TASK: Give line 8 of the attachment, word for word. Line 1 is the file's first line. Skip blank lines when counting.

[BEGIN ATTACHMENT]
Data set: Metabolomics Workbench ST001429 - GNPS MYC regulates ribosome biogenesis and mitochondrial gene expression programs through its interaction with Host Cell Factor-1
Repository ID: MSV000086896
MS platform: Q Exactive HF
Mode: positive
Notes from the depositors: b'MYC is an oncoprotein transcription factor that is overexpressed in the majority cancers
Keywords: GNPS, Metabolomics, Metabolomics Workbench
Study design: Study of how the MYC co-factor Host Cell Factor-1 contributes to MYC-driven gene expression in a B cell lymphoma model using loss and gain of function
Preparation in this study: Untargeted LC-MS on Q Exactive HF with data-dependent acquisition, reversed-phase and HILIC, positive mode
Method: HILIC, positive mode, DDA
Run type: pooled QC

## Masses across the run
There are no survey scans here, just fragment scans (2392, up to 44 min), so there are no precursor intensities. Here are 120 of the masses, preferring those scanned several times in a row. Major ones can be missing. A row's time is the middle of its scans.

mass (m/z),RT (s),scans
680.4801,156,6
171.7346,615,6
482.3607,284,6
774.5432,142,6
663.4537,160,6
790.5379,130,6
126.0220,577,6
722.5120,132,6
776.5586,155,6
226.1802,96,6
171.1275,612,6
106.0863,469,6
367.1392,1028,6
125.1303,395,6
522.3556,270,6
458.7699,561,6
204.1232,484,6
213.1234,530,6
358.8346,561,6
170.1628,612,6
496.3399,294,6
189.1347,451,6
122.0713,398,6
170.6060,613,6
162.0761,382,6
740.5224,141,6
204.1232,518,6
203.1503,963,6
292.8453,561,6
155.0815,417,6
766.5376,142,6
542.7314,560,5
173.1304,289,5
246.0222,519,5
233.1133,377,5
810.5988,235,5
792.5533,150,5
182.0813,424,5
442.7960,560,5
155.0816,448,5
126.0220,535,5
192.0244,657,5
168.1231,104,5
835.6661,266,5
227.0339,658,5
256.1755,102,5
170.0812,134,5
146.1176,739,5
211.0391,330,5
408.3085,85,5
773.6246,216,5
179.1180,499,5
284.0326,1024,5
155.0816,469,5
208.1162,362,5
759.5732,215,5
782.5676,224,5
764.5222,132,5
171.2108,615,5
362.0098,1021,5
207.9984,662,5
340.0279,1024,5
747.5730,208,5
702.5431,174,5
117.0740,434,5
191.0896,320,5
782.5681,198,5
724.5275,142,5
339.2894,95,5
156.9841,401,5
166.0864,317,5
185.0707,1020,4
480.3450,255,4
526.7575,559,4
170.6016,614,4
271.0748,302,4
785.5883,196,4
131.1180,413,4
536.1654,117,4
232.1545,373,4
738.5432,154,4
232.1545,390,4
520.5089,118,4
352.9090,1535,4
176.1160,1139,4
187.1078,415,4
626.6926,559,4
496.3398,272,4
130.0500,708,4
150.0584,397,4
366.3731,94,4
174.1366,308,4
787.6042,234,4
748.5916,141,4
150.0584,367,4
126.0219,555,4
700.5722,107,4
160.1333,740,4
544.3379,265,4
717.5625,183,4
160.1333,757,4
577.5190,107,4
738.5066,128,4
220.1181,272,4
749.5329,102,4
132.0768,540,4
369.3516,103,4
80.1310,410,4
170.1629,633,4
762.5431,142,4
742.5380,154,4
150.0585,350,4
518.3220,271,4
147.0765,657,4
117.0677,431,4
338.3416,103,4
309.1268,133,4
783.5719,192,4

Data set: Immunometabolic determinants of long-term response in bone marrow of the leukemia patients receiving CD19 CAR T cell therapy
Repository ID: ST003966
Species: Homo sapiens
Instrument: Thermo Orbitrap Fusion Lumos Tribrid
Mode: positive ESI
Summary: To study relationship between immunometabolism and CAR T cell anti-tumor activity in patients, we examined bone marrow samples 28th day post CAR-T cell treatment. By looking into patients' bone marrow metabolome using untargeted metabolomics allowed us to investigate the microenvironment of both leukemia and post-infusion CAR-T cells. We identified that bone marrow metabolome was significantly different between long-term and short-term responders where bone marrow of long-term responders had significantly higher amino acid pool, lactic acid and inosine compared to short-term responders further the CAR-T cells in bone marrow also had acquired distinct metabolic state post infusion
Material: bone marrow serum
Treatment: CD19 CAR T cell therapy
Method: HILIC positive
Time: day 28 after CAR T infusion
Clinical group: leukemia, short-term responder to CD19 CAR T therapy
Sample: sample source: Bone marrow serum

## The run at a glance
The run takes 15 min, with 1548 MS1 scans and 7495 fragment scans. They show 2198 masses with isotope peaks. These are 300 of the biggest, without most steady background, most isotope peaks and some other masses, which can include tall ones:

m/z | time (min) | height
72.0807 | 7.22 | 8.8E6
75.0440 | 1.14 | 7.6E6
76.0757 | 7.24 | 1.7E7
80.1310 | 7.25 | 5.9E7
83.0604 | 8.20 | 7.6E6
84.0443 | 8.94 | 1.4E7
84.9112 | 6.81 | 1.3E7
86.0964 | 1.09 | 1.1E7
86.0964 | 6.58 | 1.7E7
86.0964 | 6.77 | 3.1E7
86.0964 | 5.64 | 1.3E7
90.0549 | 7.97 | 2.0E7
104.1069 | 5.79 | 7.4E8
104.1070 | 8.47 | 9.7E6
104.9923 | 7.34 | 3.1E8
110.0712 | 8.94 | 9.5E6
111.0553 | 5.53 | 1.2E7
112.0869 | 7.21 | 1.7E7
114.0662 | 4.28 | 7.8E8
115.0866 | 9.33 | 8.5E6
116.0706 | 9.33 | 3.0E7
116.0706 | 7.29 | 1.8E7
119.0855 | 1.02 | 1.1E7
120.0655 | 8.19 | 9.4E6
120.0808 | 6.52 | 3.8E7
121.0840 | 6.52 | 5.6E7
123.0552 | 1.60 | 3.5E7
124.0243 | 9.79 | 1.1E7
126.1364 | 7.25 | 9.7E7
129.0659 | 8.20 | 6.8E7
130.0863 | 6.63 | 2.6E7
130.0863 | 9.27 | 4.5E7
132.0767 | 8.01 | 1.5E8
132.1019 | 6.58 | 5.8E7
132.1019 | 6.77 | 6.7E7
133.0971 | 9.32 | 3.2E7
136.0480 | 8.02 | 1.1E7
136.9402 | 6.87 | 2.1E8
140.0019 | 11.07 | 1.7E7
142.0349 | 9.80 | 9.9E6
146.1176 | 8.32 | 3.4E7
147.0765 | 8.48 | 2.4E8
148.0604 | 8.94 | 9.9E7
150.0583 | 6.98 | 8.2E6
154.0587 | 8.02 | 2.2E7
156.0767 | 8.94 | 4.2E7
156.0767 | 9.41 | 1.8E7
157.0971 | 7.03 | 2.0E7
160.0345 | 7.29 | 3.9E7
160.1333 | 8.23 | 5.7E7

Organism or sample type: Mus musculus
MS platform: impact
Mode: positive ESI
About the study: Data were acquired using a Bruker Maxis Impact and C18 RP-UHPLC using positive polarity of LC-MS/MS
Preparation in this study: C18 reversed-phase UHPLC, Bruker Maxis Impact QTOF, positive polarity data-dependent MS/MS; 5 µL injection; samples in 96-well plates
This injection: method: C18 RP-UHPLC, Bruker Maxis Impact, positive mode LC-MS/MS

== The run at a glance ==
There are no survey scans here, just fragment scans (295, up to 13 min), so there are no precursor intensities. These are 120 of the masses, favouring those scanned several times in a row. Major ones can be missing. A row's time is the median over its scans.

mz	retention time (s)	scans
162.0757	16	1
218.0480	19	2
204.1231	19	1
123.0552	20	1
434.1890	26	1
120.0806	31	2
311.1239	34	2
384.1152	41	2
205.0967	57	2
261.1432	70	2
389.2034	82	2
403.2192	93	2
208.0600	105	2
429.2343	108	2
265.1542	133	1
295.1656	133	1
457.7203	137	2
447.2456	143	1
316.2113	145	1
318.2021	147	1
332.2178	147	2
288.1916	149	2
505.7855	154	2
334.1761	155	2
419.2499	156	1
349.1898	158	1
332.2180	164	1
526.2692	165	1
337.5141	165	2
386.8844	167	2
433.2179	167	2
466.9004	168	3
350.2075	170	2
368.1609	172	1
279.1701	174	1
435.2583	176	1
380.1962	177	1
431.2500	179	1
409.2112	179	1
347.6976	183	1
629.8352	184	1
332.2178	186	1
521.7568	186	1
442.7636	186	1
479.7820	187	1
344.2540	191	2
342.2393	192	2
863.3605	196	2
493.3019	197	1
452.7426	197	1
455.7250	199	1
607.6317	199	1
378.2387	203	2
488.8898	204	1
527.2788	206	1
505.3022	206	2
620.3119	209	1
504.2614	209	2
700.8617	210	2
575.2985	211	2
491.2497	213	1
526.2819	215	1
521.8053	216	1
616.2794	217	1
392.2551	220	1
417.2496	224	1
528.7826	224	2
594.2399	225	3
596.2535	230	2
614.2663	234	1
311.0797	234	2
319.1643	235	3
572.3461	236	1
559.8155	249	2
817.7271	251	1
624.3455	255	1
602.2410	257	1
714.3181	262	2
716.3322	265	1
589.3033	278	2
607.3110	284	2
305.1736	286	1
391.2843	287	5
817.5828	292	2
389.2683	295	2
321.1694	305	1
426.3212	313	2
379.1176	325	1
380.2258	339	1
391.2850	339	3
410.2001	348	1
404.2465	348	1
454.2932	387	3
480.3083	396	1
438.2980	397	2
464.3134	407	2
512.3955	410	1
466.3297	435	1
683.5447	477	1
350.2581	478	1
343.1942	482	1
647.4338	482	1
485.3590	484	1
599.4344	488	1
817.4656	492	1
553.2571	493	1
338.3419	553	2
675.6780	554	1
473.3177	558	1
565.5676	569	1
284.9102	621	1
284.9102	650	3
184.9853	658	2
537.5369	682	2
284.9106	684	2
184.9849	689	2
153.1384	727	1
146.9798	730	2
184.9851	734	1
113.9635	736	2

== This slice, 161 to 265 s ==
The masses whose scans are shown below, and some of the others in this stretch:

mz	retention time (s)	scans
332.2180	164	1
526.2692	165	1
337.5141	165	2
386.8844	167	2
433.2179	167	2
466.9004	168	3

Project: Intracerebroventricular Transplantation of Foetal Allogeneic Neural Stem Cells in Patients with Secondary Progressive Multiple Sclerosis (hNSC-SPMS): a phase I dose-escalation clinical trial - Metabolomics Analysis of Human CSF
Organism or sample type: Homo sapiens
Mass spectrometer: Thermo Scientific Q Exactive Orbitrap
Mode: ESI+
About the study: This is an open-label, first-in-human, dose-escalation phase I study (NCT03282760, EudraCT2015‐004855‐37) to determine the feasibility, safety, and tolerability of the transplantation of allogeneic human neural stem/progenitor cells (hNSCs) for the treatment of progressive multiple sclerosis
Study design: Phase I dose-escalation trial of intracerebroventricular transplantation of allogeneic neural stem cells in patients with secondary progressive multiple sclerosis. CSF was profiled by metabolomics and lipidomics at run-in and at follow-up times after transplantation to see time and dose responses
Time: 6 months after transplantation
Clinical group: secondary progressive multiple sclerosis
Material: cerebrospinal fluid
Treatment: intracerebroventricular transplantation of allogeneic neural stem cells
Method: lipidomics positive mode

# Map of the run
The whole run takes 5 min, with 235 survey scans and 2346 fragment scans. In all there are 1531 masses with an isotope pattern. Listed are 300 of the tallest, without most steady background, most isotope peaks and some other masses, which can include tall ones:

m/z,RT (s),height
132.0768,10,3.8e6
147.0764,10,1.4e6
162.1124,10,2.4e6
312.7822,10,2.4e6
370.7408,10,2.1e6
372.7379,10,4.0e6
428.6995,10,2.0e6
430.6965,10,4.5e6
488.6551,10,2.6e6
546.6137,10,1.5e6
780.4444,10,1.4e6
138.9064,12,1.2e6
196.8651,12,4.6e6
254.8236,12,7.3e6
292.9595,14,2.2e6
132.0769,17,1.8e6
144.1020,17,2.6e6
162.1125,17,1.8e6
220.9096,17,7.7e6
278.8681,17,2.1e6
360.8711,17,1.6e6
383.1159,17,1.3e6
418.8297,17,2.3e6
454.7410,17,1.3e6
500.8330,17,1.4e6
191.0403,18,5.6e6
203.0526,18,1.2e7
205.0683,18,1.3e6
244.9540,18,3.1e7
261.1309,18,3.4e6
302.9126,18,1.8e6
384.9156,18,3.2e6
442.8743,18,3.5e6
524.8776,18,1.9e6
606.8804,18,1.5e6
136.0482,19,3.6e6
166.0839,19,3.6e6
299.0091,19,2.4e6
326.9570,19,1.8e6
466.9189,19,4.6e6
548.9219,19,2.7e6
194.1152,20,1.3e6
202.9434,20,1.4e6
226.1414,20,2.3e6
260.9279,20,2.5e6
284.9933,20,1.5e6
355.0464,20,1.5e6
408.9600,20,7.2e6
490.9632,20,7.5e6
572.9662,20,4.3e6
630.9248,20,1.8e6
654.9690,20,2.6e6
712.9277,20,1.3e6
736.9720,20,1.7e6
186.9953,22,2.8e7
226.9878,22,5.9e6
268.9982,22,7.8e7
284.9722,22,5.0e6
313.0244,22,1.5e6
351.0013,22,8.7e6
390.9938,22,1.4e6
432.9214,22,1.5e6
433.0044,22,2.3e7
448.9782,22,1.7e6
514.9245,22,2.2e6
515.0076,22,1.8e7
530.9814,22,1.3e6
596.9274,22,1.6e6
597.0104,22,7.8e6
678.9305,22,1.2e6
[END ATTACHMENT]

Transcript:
Preparation in this study: Untargeted LC-MS on Q Exactive HF with data-dependent acquisition, reversed-phase and HILIC, positive mode